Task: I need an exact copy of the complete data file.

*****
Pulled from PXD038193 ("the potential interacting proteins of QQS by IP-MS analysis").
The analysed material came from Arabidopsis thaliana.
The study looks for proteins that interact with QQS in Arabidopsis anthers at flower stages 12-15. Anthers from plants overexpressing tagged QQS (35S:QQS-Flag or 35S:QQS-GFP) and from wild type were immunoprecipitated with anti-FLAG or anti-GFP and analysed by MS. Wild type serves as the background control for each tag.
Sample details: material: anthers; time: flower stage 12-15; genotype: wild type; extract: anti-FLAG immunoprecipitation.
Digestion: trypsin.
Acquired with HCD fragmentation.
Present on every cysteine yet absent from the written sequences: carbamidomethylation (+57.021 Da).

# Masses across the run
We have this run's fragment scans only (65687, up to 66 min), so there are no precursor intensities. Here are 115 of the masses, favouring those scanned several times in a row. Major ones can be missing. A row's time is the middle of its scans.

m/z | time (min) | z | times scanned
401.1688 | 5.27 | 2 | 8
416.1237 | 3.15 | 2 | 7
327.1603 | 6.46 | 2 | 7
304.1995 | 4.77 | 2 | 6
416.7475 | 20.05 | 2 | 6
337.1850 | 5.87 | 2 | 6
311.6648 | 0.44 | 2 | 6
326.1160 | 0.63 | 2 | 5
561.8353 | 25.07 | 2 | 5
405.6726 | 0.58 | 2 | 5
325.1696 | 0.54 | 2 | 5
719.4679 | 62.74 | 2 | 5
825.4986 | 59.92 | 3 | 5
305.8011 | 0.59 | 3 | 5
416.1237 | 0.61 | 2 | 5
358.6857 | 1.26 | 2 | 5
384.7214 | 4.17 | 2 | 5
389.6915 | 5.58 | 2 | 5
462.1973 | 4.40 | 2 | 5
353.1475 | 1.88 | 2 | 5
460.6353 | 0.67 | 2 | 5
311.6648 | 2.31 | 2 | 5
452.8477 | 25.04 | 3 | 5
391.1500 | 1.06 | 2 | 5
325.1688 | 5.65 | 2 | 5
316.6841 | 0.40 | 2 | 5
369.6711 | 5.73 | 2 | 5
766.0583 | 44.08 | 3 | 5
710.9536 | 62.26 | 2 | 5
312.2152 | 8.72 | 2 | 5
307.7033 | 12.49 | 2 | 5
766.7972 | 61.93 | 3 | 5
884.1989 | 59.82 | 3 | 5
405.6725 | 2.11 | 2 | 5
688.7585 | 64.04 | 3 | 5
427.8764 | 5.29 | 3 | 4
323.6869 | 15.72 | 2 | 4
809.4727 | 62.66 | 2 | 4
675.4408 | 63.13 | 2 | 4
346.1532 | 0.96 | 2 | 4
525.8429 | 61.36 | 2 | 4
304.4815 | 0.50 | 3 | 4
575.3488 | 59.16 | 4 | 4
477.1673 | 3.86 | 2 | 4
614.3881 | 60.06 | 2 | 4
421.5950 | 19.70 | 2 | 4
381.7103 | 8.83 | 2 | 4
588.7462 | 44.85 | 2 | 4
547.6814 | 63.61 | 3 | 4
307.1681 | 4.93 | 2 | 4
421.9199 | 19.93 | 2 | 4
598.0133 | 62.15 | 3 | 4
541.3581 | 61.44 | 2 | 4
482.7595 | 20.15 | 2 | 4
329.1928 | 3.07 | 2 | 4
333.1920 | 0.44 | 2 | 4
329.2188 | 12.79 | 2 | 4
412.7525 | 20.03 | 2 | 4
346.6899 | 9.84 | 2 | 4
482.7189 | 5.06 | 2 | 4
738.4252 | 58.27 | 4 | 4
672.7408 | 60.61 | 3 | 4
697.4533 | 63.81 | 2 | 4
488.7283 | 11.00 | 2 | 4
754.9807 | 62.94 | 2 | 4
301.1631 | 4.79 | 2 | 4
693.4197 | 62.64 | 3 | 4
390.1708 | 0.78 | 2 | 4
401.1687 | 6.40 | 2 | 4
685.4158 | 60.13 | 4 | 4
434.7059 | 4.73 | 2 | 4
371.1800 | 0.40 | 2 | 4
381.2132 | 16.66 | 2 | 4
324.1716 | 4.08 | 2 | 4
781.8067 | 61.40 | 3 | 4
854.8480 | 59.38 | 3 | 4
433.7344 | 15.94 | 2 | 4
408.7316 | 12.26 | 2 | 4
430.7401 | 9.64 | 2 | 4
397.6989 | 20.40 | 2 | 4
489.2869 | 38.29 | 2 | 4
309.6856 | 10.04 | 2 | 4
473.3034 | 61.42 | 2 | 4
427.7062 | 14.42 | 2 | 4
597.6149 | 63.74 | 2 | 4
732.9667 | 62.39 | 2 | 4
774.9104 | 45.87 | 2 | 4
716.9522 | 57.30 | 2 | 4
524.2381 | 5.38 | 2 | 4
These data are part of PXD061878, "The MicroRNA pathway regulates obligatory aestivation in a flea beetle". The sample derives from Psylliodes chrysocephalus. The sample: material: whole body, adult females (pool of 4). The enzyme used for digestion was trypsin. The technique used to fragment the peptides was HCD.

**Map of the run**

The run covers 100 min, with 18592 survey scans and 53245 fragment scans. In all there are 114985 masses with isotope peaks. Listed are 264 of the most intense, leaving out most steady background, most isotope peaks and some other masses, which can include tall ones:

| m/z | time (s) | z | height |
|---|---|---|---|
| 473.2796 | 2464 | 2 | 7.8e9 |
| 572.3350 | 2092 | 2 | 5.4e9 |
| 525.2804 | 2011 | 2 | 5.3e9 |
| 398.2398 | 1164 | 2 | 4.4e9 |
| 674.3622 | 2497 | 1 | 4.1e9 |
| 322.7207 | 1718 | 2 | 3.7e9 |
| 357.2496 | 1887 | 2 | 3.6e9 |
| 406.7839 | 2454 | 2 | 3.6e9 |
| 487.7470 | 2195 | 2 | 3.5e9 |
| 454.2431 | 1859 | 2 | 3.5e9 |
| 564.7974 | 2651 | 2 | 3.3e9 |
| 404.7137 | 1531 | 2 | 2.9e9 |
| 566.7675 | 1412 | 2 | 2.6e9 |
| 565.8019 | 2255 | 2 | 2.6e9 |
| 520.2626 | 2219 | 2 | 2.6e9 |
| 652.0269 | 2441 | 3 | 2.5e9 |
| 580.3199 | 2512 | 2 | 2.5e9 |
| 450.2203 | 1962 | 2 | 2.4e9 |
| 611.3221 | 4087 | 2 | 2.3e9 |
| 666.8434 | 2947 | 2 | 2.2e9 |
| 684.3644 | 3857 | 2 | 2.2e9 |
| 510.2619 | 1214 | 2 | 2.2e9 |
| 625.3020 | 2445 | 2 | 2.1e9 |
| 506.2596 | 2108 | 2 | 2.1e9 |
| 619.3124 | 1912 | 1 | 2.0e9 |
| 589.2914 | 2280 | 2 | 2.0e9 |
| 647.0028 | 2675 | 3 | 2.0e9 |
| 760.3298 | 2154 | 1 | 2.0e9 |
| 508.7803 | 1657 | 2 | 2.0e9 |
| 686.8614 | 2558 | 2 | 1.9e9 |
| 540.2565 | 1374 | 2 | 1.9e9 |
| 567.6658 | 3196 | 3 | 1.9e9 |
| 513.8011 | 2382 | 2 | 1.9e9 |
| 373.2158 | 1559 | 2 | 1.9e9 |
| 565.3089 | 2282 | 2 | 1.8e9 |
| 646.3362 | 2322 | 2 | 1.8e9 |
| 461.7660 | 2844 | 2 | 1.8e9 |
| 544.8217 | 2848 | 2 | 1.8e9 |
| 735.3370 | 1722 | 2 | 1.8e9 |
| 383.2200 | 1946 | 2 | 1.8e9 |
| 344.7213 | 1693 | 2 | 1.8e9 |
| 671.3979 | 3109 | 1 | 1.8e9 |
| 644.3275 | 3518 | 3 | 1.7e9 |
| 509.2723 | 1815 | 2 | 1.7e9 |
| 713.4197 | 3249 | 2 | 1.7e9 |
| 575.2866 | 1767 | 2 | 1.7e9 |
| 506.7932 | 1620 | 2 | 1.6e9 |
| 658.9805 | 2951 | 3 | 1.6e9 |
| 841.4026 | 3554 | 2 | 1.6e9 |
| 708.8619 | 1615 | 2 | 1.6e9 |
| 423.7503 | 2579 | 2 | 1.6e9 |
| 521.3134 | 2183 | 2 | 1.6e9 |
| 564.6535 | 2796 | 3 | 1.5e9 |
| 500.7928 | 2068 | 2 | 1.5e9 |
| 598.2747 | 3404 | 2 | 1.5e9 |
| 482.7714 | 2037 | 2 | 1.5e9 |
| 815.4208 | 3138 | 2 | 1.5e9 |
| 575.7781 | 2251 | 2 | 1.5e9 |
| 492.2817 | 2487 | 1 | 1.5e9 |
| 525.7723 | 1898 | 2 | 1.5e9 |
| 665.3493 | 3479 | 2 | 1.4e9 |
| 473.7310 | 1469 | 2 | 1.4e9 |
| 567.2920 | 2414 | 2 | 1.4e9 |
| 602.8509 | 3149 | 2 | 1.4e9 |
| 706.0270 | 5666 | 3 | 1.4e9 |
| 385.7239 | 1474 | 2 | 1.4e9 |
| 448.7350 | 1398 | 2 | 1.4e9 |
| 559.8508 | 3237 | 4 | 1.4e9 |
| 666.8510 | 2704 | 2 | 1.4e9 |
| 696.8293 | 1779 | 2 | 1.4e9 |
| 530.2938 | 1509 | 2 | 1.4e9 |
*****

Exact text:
Pulled from PXD038193 ("the potential interacting proteins of QQS by IP-MS analysis").
The analysed material came from Arabidopsis thaliana.
The study looks for proteins that interact with QQS in Arabidopsis anthers at flower stages 12-15. Anthers from plants overexpressing tagged QQS (35S:QQS-Flag or 35S:QQS-GFP) and from wild type were immunoprecipitated with anti-FLAG or anti-GFP and analysed by MS. Wild type serves as the background control for each tag.
Sample details: material: anthers; time: flower stage 12-15; genotype: wild type; extract: anti-FLAG immunoprecipitation.
Digestion: trypsin.
Acquired with HCD fragmentation.
Present on every cysteine yet absent from the written sequences: carbamidomethylation (+57.021 Da).

# Masses across the run
We have this run's fragment scans only (65687, up to 66 min), so there are no precursor intensities. Here are 115 of the masses, favouring those scanned several times in a row. Major ones can be missing. A row's time is the middle of its scans.

m/z | time (min) | z | times scanned
401.1688 | 5.27 | 2 | 8
416.1237 | 3.15 | 2 | 7
327.1603 | 6.46 | 2 | 7
304.1995 | 4.77 | 2 | 6
416.7475 | 20.05 | 2 | 6
337.1850 | 5.87 | 2 | 6
311.6648 | 0.44 | 2 | 6
326.1160 | 0.63 | 2 | 5
561.8353 | 25.07 | 2 | 5
405.6726 | 0.58 | 2 | 5
325.1696 | 0.54 | 2 | 5
719.4679 | 62.74 | 2 | 5
825.4986 | 59.92 | 3 | 5
305.8011 | 0.59 | 3 | 5
416.1237 | 0.61 | 2 | 5
358.6857 | 1.26 | 2 | 5
384.7214 | 4.17 | 2 | 5
389.6915 | 5.58 | 2 | 5
462.1973 | 4.40 | 2 | 5
353.1475 | 1.88 | 2 | 5
460.6353 | 0.67 | 2 | 5
311.6648 | 2.31 | 2 | 5
452.8477 | 25.04 | 3 | 5
391.1500 | 1.06 | 2 | 5
325.1688 | 5.65 | 2 | 5
316.6841 | 0.40 | 2 | 5
369.6711 | 5.73 | 2 | 5
766.0583 | 44.08 | 3 | 5
710.9536 | 62.26 | 2 | 5
312.2152 | 8.72 | 2 | 5
307.7033 | 12.49 | 2 | 5
766.7972 | 61.93 | 3 | 5
884.1989 | 59.82 | 3 | 5
405.6725 | 2.11 | 2 | 5
688.7585 | 64.04 | 3 | 5
427.8764 | 5.29 | 3 | 4
323.6869 | 15.72 | 2 | 4
809.4727 | 62.66 | 2 | 4
675.4408 | 63.13 | 2 | 4
346.1532 | 0.96 | 2 | 4
525.8429 | 61.36 | 2 | 4
304.4815 | 0.50 | 3 | 4
575.3488 | 59.16 | 4 | 4
477.1673 | 3.86 | 2 | 4
614.3881 | 60.06 | 2 | 4
421.5950 | 19.70 | 2 | 4
381.7103 | 8.83 | 2 | 4
588.7462 | 44.85 | 2 | 4
547.6814 | 63.61 | 3 | 4
307.1681 | 4.93 | 2 | 4
421.9199 | 19.93 | 2 | 4
598.0133 | 62.15 | 3 | 4
541.3581 | 61.44 | 2 | 4
482.7595 | 20.15 | 2 | 4
329.1928 | 3.07 | 2 | 4
333.1920 | 0.44 | 2 | 4
329.2188 | 12.79 | 2 | 4
412.7525 | 20.03 | 2 | 4
346.6899 | 9.84 | 2 | 4
482.7189 | 5.06 | 2 | 4
738.4252 | 58.27 | 4 | 4
672.7408 | 60.61 | 3 | 4
697.4533 | 63.81 | 2 | 4
488.7283 | 11.00 | 2 | 4
754.9807 | 62.94 | 2 | 4
301.1631 | 4.79 | 2 | 4
693.4197 | 62.64 | 3 | 4
390.1708 | 0.78 | 2 | 4
401.1687 | 6.40 | 2 | 4
685.4158 | 60.13 | 4 | 4
434.7059 | 4.73 | 2 | 4
371.1800 | 0.40 | 2 | 4
381.2132 | 16.66 | 2 | 4
324.1716 | 4.08 | 2 | 4
781.8067 | 61.40 | 3 | 4
854.8480 | 59.38 | 3 | 4
433.7344 | 15.94 | 2 | 4
408.7316 | 12.26 | 2 | 4
430.7401 | 9.64 | 2 | 4
397.6989 | 20.40 | 2 | 4
489.2869 | 38.29 | 2 | 4
309.6856 | 10.04 | 2 | 4
473.3034 | 61.42 | 2 | 4
427.7062 | 14.42 | 2 | 4
597.6149 | 63.74 | 2 | 4
732.9667 | 62.39 | 2 | 4
774.9104 | 45.87 | 2 | 4
716.9522 | 57.30 | 2 | 4
524.2381 | 5.38 | 2 | 4
These data are part of PXD061878, "The MicroRNA pathway regulates obligatory aestivation in a flea beetle". The sample derives from Psylliodes chrysocephalus. The sample: material: whole body, adult females (pool of 4). The enzyme used for digestion was trypsin. The technique used to fragment the peptides was HCD.

**Map of the run**

The run covers 100 min, with 18592 survey scans and 53245 fragment scans. In all there are 114985 masses with isotope peaks. Listed are 264 of the most intense, leaving out most steady background, most isotope peaks and some other masses, which can include tall ones:

| m/z | time (s) | z | height |
|---|---|---|---|
| 473.2796 | 2464 | 2 | 7.8e9 |
| 572.3350 | 2092 | 2 | 5.4e9 |
| 525.2804 | 2011 | 2 | 5.3e9 |
| 398.2398 | 1164 | 2 | 4.4e9 |
| 674.3622 | 2497 | 1 | 4.1e9 |
| 322.7207 | 1718 | 2 | 3.7e9 |
| 357.2496 | 1887 | 2 | 3.6e9 |
| 406.7839 | 2454 | 2 | 3.6e9 |
| 487.7470 | 2195 | 2 | 3.5e9 |
| 454.2431 | 1859 | 2 | 3.5e9 |
| 564.7974 | 2651 | 2 | 3.3e9 |
| 404.7137 | 1531 | 2 | 2.9e9 |
| 566.7675 | 1412 | 2 | 2.6e9 |
| 565.8019 | 2255 | 2 | 2.6e9 |
| 520.2626 | 2219 | 2 | 2.6e9 |
| 652.0269 | 2441 | 3 | 2.5e9 |
| 580.3199 | 2512 | 2 | 2.5e9 |
| 450.2203 | 1962 | 2 | 2.4e9 |
| 611.3221 | 4087 | 2 | 2.3e9 |
| 666.8434 | 2947 | 2 | 2.2e9 |
| 684.3644 | 3857 | 2 | 2.2e9 |
| 510.2619 | 1214 | 2 | 2.2e9 |
| 625.3020 | 2445 | 2 | 2.1e9 |
| 506.2596 | 2108 | 2 | 2.1e9 |
| 619.3124 | 1912 | 1 | 2.0e9 |
| 589.2914 | 2280 | 2 | 2.0e9 |
| 647.0028 | 2675 | 3 | 2.0e9 |
| 760.3298 | 2154 | 1 | 2.0e9 |
| 508.7803 | 1657 | 2 | 2.0e9 |
| 686.8614 | 2558 | 2 | 1.9e9 |
| 540.2565 | 1374 | 2 | 1.9e9 |
| 567.6658 | 3196 | 3 | 1.9e9 |
| 513.8011 | 2382 | 2 | 1.9e9 |
| 373.2158 | 1559 | 2 | 1.9e9 |
| 565.3089 | 2282 | 2 | 1.8e9 |
| 646.3362 | 2322 | 2 | 1.8e9 |
| 461.7660 | 2844 | 2 | 1.8e9 |
| 544.8217 | 2848 | 2 | 1.8e9 |
| 735.3370 | 1722 | 2 | 1.8e9 |
| 383.2200 | 1946 | 2 | 1.8e9 |
| 344.7213 | 1693 | 2 | 1.8e9 |
| 671.3979 | 3109 | 1 | 1.8e9 |
| 644.3275 | 3518 | 3 | 1.7e9 |
| 509.2723 | 1815 | 2 | 1.7e9 |
| 713.4197 | 3249 | 2 | 1.7e9 |
| 575.2866 | 1767 | 2 | 1.7e9 |
| 506.7932 | 1620 | 2 | 1.6e9 |
| 658.9805 | 2951 | 3 | 1.6e9 |
| 841.4026 | 3554 | 2 | 1.6e9 |
| 708.8619 | 1615 | 2 | 1.6e9 |
| 423.7503 | 2579 | 2 | 1.6e9 |
| 521.3134 | 2183 | 2 | 1.6e9 |
| 564.6535 | 2796 | 3 | 1.5e9 |
| 500.7928 | 2068 | 2 | 1.5e9 |
| 598.2747 | 3404 | 2 | 1.5e9 |
| 482.7714 | 2037 | 2 | 1.5e9 |
| 815.4208 | 3138 | 2 | 1.5e9 |
| 575.7781 | 2251 | 2 | 1.5e9 |
| 492.2817 | 2487 | 1 | 1.5e9 |
| 525.7723 | 1898 | 2 | 1.5e9 |
| 665.3493 | 3479 | 2 | 1.4e9 |
| 473.7310 | 1469 | 2 | 1.4e9 |
| 567.2920 | 2414 | 2 | 1.4e9 |
| 602.8509 | 3149 | 2 | 1.4e9 |
| 706.0270 | 5666 | 3 | 1.4e9 |
| 385.7239 | 1474 | 2 | 1.4e9 |
| 448.7350 | 1398 | 2 | 1.4e9 |
| 559.8508 | 3237 | 4 | 1.4e9 |
| 666.8510 | 2704 | 2 | 1.4e9 |
| 696.8293 | 1779 | 2 | 1.4e9 |
| 530.2938 | 1509 | 2 | 1.4e9 |